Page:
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Transpl Int ; 34(11): 2122-2137, 2021 11.
Article in English | MEDLINE | ID: covidwho-1352507


Strict isolation of vulnerable individuals has been a strategy implemented by authorities to protect people from COVID-19. Our objective was to investigate health-related quality of life (HRQoL), uncertainty and coping behaviours in solid organ transplant (SOT) recipients during the COVID-19 pandemic. A cross-sectional survey of adult SOT recipients undergoing follow-up at our institution was performed. Perceived health status, uncertainty and coping strategies were assessed using the EQ-5D-5L, Short-form Mishel Uncertainty in Illness Scale (SF-MUIS) and Brief Cope, respectively. Interactions with COVID-19 risk perception, access to health care, demographic and clinical variables were assessed. The survey was completed by 826 of 3839 (21.5%) invited participants. Overall, low levels of uncertainty in illness were reported, and acceptance was the major coping strategy (92%). Coping by acceptance, feeling protected, self-perceived susceptibility to COVID-19 were associated with lower levels of uncertainty. Health status index scores were significantly lower for those with mental health illness, compromised access to health care, a perceived high risk of severe COVID-19 infection and higher levels of uncertainty. A history of mental health illness, risk perceptions, restricted healthcare access, uncertainty and coping strategies was associated with poorer HRQoL in SOT recipients during strict isolation. These findings may allow identification of strategies to improve HRQoL in SOT recipients during the pandemic.

COVID-19 , Organ Transplantation , Adaptation, Psychological , Adult , Cross-Sectional Studies , Humans , Pandemics , Quality of Life , SARS-CoV-2 , Transplant Recipients , Uncertainty
Immunology ; 164(1): 135-147, 2021 09.
Article in English | MEDLINE | ID: covidwho-1295026


Detecting antibody responses during and after SARS-CoV-2 infection is essential in determining the seroepidemiology of the virus and the potential role of antibody in disease. Scalable, sensitive and specific serological assays are essential to this process. The detection of antibody in hospitalized patients with severe disease has proven relatively straightforward; detecting responses in subjects with mild disease and asymptomatic infections has proven less reliable. We hypothesized that the suboptimal sensitivity of antibody assays and the compartmentalization of the antibody response may contribute to this effect. We systematically developed an ELISA, optimizing different antigens and amplification steps, in serum and saliva from non-hospitalized SARS-CoV-2-infected subjects. Using trimeric spike glycoprotein, rather than nucleocapsid, enabled detection of responses in individuals with low antibody responses. IgG1 and IgG3 predominate to both antigens, but more anti-spike IgG1 than IgG3 was detectable. All antigens were effective for detecting responses in hospitalized patients. Anti-spike IgG, IgA and IgM antibody responses were readily detectable in saliva from a minority of RT-PCR confirmed, non-hospitalized symptomatic individuals, and these were mostly subjects who had the highest levels of anti-spike serum antibodies. Therefore, detecting antibody responses in both saliva and serum can contribute to determining virus exposure and understanding immune responses after SARS-CoV-2 infection.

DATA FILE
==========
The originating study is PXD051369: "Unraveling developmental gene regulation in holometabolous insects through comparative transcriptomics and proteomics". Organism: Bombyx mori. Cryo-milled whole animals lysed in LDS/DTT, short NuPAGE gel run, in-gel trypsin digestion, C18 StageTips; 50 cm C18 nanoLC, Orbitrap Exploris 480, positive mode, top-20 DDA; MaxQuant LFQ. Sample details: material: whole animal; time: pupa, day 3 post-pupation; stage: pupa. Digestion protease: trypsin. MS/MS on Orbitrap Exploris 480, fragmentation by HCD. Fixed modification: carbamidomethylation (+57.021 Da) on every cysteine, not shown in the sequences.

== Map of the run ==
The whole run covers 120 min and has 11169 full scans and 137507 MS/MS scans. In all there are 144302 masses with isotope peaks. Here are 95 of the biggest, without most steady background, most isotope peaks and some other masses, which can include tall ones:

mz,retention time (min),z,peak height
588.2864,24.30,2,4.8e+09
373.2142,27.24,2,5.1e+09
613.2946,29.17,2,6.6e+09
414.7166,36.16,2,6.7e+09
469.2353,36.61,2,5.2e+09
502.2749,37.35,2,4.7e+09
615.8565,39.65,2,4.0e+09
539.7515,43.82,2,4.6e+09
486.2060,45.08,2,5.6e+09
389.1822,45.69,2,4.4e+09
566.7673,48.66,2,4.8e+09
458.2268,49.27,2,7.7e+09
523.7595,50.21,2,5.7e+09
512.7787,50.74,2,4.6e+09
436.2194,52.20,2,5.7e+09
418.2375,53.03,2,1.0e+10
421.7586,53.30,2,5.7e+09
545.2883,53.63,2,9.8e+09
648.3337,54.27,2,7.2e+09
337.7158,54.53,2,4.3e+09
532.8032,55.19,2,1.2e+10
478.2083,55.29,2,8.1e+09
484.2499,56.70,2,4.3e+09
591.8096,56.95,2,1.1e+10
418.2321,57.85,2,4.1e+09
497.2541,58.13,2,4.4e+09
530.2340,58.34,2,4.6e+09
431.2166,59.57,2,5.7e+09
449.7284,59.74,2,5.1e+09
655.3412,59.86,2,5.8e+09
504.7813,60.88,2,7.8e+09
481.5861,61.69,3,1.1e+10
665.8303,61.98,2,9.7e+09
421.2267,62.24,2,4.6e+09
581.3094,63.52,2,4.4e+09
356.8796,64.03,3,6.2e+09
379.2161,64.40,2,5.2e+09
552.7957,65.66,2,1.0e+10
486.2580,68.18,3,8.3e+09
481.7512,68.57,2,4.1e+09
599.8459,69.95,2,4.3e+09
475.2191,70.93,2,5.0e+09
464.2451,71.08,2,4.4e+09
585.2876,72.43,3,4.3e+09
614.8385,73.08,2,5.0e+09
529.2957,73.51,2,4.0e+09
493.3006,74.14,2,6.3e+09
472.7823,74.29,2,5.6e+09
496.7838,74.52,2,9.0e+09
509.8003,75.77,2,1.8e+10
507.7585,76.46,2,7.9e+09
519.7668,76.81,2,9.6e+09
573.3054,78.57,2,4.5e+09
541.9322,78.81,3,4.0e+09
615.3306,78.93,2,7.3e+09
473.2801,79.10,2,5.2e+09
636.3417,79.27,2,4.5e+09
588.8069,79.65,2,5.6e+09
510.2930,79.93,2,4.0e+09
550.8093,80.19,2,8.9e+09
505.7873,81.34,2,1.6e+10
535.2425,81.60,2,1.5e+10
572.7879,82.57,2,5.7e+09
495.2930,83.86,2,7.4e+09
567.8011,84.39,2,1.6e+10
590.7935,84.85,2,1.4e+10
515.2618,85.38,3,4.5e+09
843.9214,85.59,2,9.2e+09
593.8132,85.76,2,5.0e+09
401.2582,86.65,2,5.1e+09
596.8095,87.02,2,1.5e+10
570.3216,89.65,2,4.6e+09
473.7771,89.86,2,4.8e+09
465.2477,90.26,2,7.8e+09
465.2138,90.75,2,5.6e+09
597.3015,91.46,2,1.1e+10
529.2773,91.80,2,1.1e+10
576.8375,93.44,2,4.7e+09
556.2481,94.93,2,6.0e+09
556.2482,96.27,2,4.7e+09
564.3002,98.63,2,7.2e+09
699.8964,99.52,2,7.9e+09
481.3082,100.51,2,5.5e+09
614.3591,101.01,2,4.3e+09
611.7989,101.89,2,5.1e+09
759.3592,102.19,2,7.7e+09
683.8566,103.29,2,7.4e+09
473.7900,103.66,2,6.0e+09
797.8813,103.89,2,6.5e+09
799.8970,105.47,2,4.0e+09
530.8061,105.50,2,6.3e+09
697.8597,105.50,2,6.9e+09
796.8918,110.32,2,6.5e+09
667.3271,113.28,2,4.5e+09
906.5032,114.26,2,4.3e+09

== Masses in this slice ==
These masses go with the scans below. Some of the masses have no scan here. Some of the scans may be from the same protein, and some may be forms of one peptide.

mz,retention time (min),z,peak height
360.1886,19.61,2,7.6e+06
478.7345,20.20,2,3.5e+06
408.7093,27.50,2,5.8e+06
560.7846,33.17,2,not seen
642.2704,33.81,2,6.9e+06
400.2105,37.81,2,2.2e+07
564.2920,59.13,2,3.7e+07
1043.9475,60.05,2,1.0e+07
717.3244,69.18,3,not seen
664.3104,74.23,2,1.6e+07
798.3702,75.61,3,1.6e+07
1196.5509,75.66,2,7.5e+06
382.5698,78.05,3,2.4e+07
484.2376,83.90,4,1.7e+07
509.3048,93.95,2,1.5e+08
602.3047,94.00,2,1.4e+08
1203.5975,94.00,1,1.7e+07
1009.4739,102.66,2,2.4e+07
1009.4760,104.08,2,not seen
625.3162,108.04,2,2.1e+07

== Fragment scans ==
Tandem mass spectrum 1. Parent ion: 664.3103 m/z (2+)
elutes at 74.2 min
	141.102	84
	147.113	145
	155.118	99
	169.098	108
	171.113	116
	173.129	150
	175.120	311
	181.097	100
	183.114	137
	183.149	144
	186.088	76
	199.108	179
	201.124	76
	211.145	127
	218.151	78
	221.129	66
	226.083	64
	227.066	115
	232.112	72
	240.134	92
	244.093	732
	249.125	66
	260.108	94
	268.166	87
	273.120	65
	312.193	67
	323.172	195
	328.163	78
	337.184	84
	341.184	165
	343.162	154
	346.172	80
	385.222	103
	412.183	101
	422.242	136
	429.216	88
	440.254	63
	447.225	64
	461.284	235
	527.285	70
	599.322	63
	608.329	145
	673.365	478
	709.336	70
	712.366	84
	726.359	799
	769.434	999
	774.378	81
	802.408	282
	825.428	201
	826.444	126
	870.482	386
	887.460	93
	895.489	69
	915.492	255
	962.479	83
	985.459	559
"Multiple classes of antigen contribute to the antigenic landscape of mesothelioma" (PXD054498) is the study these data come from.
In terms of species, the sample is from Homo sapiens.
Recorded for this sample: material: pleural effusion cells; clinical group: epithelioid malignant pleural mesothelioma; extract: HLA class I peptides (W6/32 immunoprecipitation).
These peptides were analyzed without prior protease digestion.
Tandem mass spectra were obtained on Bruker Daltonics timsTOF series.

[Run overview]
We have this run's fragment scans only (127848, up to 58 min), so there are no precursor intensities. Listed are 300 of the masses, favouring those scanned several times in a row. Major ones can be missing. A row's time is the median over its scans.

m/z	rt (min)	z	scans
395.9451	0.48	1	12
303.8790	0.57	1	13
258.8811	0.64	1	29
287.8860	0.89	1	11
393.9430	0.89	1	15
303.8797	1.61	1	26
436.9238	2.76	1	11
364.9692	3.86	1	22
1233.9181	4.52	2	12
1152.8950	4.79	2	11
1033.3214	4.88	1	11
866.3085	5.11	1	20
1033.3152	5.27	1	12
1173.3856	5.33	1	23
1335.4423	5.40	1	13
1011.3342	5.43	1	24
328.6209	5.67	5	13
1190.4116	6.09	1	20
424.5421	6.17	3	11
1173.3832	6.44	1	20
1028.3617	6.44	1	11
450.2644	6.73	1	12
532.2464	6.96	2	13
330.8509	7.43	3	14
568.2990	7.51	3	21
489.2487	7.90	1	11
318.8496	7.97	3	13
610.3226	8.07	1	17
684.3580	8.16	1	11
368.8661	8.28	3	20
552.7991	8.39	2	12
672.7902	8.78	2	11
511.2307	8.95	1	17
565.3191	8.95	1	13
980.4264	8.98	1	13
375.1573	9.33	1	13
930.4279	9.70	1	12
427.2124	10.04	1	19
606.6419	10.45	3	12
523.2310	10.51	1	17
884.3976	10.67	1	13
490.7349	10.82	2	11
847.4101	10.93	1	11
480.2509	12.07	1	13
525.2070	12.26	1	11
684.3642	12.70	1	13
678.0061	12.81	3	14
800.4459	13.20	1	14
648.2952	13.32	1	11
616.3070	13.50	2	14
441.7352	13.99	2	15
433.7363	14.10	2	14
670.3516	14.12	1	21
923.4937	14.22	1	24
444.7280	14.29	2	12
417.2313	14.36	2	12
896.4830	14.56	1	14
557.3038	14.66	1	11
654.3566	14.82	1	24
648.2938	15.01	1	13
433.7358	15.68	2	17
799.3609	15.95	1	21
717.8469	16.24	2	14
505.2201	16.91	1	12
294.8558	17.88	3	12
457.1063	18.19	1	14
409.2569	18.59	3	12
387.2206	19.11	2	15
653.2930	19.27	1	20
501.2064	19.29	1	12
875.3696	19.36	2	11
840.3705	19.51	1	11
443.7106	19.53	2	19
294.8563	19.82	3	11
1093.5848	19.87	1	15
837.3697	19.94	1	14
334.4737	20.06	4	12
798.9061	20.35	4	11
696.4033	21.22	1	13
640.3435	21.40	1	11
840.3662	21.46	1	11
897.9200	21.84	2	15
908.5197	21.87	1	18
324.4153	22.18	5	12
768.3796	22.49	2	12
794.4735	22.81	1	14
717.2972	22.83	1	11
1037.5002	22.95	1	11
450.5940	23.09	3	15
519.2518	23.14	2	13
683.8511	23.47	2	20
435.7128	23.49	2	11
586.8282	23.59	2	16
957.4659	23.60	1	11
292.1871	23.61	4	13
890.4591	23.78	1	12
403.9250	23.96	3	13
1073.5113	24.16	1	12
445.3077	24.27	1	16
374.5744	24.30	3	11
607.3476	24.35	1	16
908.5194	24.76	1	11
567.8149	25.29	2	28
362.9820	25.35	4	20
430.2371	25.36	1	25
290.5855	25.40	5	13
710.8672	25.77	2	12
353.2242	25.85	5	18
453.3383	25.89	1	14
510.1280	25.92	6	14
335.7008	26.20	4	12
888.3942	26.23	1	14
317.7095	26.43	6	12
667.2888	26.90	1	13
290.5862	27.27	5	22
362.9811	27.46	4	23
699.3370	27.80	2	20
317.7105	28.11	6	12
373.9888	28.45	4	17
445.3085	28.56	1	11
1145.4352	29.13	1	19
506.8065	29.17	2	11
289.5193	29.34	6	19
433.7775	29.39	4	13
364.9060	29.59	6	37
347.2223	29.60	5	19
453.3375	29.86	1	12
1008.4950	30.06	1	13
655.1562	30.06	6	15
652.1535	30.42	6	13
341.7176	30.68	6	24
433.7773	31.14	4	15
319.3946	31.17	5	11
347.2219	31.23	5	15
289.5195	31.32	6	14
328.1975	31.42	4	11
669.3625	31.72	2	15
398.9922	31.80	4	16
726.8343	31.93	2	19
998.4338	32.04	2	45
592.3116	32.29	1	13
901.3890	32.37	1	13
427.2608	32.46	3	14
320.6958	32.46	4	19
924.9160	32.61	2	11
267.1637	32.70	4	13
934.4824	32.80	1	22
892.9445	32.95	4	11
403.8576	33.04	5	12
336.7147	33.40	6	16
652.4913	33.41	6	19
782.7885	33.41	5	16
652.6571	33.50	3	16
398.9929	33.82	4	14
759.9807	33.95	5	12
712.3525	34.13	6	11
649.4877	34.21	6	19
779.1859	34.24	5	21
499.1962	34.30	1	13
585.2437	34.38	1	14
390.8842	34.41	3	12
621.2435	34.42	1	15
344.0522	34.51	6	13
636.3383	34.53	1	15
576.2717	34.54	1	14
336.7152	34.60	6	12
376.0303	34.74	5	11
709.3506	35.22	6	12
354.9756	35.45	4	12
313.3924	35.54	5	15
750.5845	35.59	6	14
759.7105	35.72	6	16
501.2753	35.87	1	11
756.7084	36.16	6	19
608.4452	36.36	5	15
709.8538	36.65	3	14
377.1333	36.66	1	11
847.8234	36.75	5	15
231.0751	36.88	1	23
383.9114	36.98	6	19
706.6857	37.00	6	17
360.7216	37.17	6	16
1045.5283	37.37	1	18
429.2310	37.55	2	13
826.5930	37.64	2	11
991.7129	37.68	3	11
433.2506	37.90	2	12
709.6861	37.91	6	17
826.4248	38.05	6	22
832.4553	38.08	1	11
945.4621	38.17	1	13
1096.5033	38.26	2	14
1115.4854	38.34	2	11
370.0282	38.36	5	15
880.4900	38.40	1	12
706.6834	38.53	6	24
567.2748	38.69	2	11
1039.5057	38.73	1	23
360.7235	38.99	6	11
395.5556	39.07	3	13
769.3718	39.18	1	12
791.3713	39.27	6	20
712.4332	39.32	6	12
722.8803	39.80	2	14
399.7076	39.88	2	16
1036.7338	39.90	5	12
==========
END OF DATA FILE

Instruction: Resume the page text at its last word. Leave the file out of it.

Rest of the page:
Antibodies, Viral/immunology , COVID-19/immunology , Immunoglobulin A/immunology , Immunoglobulin G/immunology , Immunoglobulin M/immunology , SARS-CoV-2/immunology , Spike Glycoprotein, Coronavirus/immunology , Antigens, Viral/immunology , COVID-19/blood , COVID-19/diagnosis , Enzyme-Linked Immunosorbent Assay , Humans , Saliva